At the time Parker was managing facilities at the nearby Borgata Hotel Casino & Spa and, like everybody in the Atlantic City gaming industry, keeping an eye on the competition. Nobody relishes in the failure of another casino, he says, explaining that the local economy is based on gaming and its many spinoffs of dining, entertainment and outdoor recreation.
Impressed that the former Revel was under new ownership with a plan, Parker accepted when approached for the top facilities position in early 2018. By then, he had boosted his hands-on experience with credentials in business administration and management from Atlantic Cape Community College.
With him minding to the facilities, the then-Ocean Resort Casino—note the name—opened in June 2018, along with the Atlantic City Hard Rock, attesting that it was “game on” again by the famous Boardwalk. Only it wasn’t initially so smooth for the former facility which Parker partially attributes to the name that last year was rearranged to Ocean Casino Resort under the newer ownership of Luxor Capital Group.
“You can’t be perceived as being more resort than casino,” he says, noting that by its very nature, a ‘round-the-clock gaming palace is a high-stakes, high-rewards endeavor. “In Atlantic City, casinos come first, though you don’t have to gamble to come here.”
Winning more than name game
Whatever effect the rebrand might have had, Ocean Casino Resort got on a roll in the spring of 2019, turning a profit for the first time and since ascertaining its strength under new CEO Terry Glebocki, a gaming industry veteran who had been chief financial officer at Revel. COVID-19, of course, has interrupted the winning streak, but Parker remains upbeat that soon there’ll be need for his skeletal staff to fill out.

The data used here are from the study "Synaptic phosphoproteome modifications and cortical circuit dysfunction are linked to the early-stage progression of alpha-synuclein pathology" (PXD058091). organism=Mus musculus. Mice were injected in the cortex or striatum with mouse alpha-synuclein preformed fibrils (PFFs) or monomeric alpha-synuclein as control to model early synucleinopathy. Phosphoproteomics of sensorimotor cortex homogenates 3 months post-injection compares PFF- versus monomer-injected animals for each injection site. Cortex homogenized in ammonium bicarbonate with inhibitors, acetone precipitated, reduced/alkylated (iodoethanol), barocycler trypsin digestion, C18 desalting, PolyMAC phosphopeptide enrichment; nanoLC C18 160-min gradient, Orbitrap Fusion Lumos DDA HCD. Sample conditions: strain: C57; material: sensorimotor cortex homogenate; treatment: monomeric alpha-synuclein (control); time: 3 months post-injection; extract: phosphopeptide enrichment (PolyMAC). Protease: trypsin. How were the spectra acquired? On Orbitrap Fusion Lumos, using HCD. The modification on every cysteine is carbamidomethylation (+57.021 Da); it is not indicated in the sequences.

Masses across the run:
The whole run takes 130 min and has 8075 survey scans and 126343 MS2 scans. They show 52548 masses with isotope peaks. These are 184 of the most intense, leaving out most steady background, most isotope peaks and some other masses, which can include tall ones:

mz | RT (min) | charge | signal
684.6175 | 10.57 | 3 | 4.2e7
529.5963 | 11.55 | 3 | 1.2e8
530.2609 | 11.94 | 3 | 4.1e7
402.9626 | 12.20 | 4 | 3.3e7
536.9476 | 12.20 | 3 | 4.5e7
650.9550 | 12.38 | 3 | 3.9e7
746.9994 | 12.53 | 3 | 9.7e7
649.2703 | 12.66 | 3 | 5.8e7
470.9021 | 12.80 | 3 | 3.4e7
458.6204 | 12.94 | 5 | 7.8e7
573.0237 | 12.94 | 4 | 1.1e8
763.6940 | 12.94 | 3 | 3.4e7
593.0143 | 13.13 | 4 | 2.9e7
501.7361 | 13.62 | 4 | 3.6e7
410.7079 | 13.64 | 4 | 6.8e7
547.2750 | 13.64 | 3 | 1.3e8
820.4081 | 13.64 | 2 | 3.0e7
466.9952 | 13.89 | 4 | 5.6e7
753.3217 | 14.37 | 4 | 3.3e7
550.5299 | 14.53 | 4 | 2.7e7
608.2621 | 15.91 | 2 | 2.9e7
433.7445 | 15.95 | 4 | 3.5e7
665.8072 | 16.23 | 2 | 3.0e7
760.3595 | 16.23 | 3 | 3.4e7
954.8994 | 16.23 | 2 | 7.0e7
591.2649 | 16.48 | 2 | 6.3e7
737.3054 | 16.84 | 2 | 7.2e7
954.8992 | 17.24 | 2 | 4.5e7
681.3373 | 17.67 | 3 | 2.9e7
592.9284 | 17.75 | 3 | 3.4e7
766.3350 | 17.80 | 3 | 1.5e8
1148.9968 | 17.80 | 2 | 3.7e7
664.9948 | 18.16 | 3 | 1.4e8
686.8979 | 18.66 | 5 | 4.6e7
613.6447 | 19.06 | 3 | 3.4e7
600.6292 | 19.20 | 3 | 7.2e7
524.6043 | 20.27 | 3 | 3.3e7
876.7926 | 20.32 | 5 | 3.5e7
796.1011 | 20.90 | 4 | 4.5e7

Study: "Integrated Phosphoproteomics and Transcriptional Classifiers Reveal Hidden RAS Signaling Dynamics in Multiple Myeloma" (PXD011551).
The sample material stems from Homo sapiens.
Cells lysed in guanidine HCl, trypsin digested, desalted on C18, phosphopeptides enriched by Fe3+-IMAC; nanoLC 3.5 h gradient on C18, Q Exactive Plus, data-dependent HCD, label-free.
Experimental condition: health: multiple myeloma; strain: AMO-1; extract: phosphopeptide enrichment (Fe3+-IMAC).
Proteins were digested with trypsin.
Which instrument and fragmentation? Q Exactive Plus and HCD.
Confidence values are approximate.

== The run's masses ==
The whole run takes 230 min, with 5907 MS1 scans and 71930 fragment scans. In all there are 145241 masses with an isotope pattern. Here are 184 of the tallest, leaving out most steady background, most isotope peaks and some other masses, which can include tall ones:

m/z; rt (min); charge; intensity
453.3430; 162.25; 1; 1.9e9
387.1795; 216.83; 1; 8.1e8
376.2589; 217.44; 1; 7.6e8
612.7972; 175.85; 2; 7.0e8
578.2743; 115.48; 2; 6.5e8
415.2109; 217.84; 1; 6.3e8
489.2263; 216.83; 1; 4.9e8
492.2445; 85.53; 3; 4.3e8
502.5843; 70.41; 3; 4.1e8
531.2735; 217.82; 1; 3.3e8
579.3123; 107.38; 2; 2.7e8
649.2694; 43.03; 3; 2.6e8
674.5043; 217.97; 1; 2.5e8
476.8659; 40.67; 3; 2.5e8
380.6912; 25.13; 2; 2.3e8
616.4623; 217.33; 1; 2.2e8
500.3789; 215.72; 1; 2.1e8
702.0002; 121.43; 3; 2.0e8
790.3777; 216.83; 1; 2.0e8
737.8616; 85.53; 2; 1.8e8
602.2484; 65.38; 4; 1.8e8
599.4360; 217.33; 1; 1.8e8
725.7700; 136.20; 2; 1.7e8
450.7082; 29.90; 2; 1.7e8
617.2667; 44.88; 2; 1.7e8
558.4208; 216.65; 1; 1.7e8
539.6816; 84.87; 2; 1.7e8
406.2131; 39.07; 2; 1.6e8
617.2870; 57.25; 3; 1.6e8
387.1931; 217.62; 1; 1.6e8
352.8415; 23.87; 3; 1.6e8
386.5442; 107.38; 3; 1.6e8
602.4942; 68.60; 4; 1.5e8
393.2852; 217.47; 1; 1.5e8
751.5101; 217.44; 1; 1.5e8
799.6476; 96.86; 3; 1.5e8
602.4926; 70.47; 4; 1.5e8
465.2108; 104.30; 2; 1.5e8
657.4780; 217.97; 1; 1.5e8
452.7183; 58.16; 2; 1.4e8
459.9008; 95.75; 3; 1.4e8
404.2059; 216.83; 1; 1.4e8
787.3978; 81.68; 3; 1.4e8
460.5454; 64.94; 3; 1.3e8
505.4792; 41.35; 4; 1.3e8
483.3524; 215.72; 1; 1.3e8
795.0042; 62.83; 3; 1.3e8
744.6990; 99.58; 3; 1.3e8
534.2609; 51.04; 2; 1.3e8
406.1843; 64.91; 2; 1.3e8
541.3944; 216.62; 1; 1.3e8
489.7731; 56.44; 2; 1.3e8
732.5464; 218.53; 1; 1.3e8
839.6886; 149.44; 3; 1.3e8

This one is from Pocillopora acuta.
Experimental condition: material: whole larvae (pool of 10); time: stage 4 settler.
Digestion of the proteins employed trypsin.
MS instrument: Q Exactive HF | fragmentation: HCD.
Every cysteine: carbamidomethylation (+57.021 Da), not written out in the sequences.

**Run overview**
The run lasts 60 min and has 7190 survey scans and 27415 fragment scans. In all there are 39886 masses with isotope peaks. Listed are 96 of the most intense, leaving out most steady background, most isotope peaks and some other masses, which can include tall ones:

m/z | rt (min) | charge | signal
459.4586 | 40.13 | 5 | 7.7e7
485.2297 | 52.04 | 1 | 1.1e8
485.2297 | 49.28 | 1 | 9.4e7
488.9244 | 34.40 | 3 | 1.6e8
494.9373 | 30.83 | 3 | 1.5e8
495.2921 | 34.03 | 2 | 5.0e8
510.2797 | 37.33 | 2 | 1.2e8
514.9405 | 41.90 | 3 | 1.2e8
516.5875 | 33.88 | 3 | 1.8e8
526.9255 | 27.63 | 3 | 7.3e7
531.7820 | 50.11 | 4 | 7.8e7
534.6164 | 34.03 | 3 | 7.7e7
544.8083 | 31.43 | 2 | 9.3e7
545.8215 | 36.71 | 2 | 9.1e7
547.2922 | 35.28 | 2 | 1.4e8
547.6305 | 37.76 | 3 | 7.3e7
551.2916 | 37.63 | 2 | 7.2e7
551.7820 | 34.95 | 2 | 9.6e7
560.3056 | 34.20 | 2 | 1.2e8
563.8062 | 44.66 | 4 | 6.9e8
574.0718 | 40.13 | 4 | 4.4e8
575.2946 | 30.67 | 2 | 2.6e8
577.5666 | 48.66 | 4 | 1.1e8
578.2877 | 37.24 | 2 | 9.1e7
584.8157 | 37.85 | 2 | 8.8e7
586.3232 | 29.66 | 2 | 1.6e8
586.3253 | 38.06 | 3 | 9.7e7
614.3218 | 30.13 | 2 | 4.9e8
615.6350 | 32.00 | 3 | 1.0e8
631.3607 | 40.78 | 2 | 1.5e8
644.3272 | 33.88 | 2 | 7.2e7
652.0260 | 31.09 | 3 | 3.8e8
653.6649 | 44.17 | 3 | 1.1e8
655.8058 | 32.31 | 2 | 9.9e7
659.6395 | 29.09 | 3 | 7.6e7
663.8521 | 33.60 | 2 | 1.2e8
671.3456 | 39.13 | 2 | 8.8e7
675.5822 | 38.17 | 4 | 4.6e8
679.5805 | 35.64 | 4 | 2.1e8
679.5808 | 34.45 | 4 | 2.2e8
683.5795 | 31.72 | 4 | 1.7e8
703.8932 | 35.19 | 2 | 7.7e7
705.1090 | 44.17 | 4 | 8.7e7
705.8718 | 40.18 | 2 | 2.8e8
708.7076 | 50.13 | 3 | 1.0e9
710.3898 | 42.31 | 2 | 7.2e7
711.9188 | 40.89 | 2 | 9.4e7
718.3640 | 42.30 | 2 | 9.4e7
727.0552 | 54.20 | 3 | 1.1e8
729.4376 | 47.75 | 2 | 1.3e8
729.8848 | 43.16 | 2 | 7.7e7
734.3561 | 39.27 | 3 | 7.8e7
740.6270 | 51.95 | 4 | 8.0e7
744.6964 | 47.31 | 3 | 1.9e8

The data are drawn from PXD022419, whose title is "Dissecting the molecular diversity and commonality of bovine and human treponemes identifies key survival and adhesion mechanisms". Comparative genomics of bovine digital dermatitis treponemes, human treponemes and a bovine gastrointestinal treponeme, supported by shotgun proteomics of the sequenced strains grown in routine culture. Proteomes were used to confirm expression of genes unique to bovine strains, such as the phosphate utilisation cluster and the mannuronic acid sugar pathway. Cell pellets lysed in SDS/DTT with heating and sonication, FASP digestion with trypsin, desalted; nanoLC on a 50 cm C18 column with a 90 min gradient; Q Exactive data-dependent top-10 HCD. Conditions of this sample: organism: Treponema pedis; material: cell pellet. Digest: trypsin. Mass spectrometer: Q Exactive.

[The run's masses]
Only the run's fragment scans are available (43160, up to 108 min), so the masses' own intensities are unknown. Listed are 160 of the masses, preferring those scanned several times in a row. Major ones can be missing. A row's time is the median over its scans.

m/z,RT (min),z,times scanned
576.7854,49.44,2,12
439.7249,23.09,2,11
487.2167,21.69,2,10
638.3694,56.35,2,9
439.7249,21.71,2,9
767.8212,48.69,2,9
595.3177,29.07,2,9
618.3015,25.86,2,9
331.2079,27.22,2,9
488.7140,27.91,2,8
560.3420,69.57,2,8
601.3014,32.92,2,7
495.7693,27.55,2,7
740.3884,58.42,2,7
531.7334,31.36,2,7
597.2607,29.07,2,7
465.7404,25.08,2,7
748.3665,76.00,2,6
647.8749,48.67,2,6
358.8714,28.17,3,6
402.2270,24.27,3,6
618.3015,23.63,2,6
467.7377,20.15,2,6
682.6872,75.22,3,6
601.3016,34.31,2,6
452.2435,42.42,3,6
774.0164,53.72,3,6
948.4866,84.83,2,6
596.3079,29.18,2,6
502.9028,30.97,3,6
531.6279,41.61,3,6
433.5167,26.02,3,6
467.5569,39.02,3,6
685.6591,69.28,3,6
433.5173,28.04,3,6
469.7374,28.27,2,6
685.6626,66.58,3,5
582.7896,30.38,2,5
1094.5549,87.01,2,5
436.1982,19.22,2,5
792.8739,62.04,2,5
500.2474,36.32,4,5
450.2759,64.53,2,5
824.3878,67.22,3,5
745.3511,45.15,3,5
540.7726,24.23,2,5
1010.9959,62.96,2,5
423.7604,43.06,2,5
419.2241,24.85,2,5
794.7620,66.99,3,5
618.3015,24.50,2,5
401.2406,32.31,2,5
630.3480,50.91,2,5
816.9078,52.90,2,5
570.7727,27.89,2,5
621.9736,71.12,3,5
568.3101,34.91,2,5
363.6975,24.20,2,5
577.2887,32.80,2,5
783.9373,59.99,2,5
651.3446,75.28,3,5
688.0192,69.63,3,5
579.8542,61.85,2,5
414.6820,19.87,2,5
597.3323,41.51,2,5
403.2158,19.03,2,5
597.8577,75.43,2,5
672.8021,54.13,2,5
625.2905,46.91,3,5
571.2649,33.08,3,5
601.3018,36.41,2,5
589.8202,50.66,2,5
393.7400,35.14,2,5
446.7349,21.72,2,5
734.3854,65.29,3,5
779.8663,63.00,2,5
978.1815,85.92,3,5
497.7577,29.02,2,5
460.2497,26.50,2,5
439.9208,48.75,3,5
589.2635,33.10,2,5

Much has happened on his watch, such as the installation of new elevators to make it easier to get to the casino floor from the hotel. Glass wings have been installed on the huge escalators in answer to safety concerns by some of the older customers.
Another 500 rooms are envisioned as well as expanded dining facilities, and Parker awaits the go-ahead while tending to the more humble but still essential chores of maintenance and upgrade. But it’s the same at the other casinos, and two years-plus after making the move to Ocean, Parker is glad to be here
“I left a secure job at Borgata. It was a hard choice,” he says about the post he had held for 15 years. “But I saw a lot of opportunity here and the chance to build a team with like-minded people.”
Tops on that list are building manager Jim Goodwin and facilities administrator Theresa Sturm. “Jim, Theresa and I are a true team, and I wouldn’t have had it any other way,” he says. “They are the best and I’m proud to work alongside them.
“But all of this could not be possible without my best friend and wife, Stacy Parker who is an incredible partner, my biggest supporter, mother, and co-worker” Parker says of the woman he married at 21 and gave birth to their 16-year-old son. “I’ve so much to be thankful for.”
More so, he adds, when it’s game on again.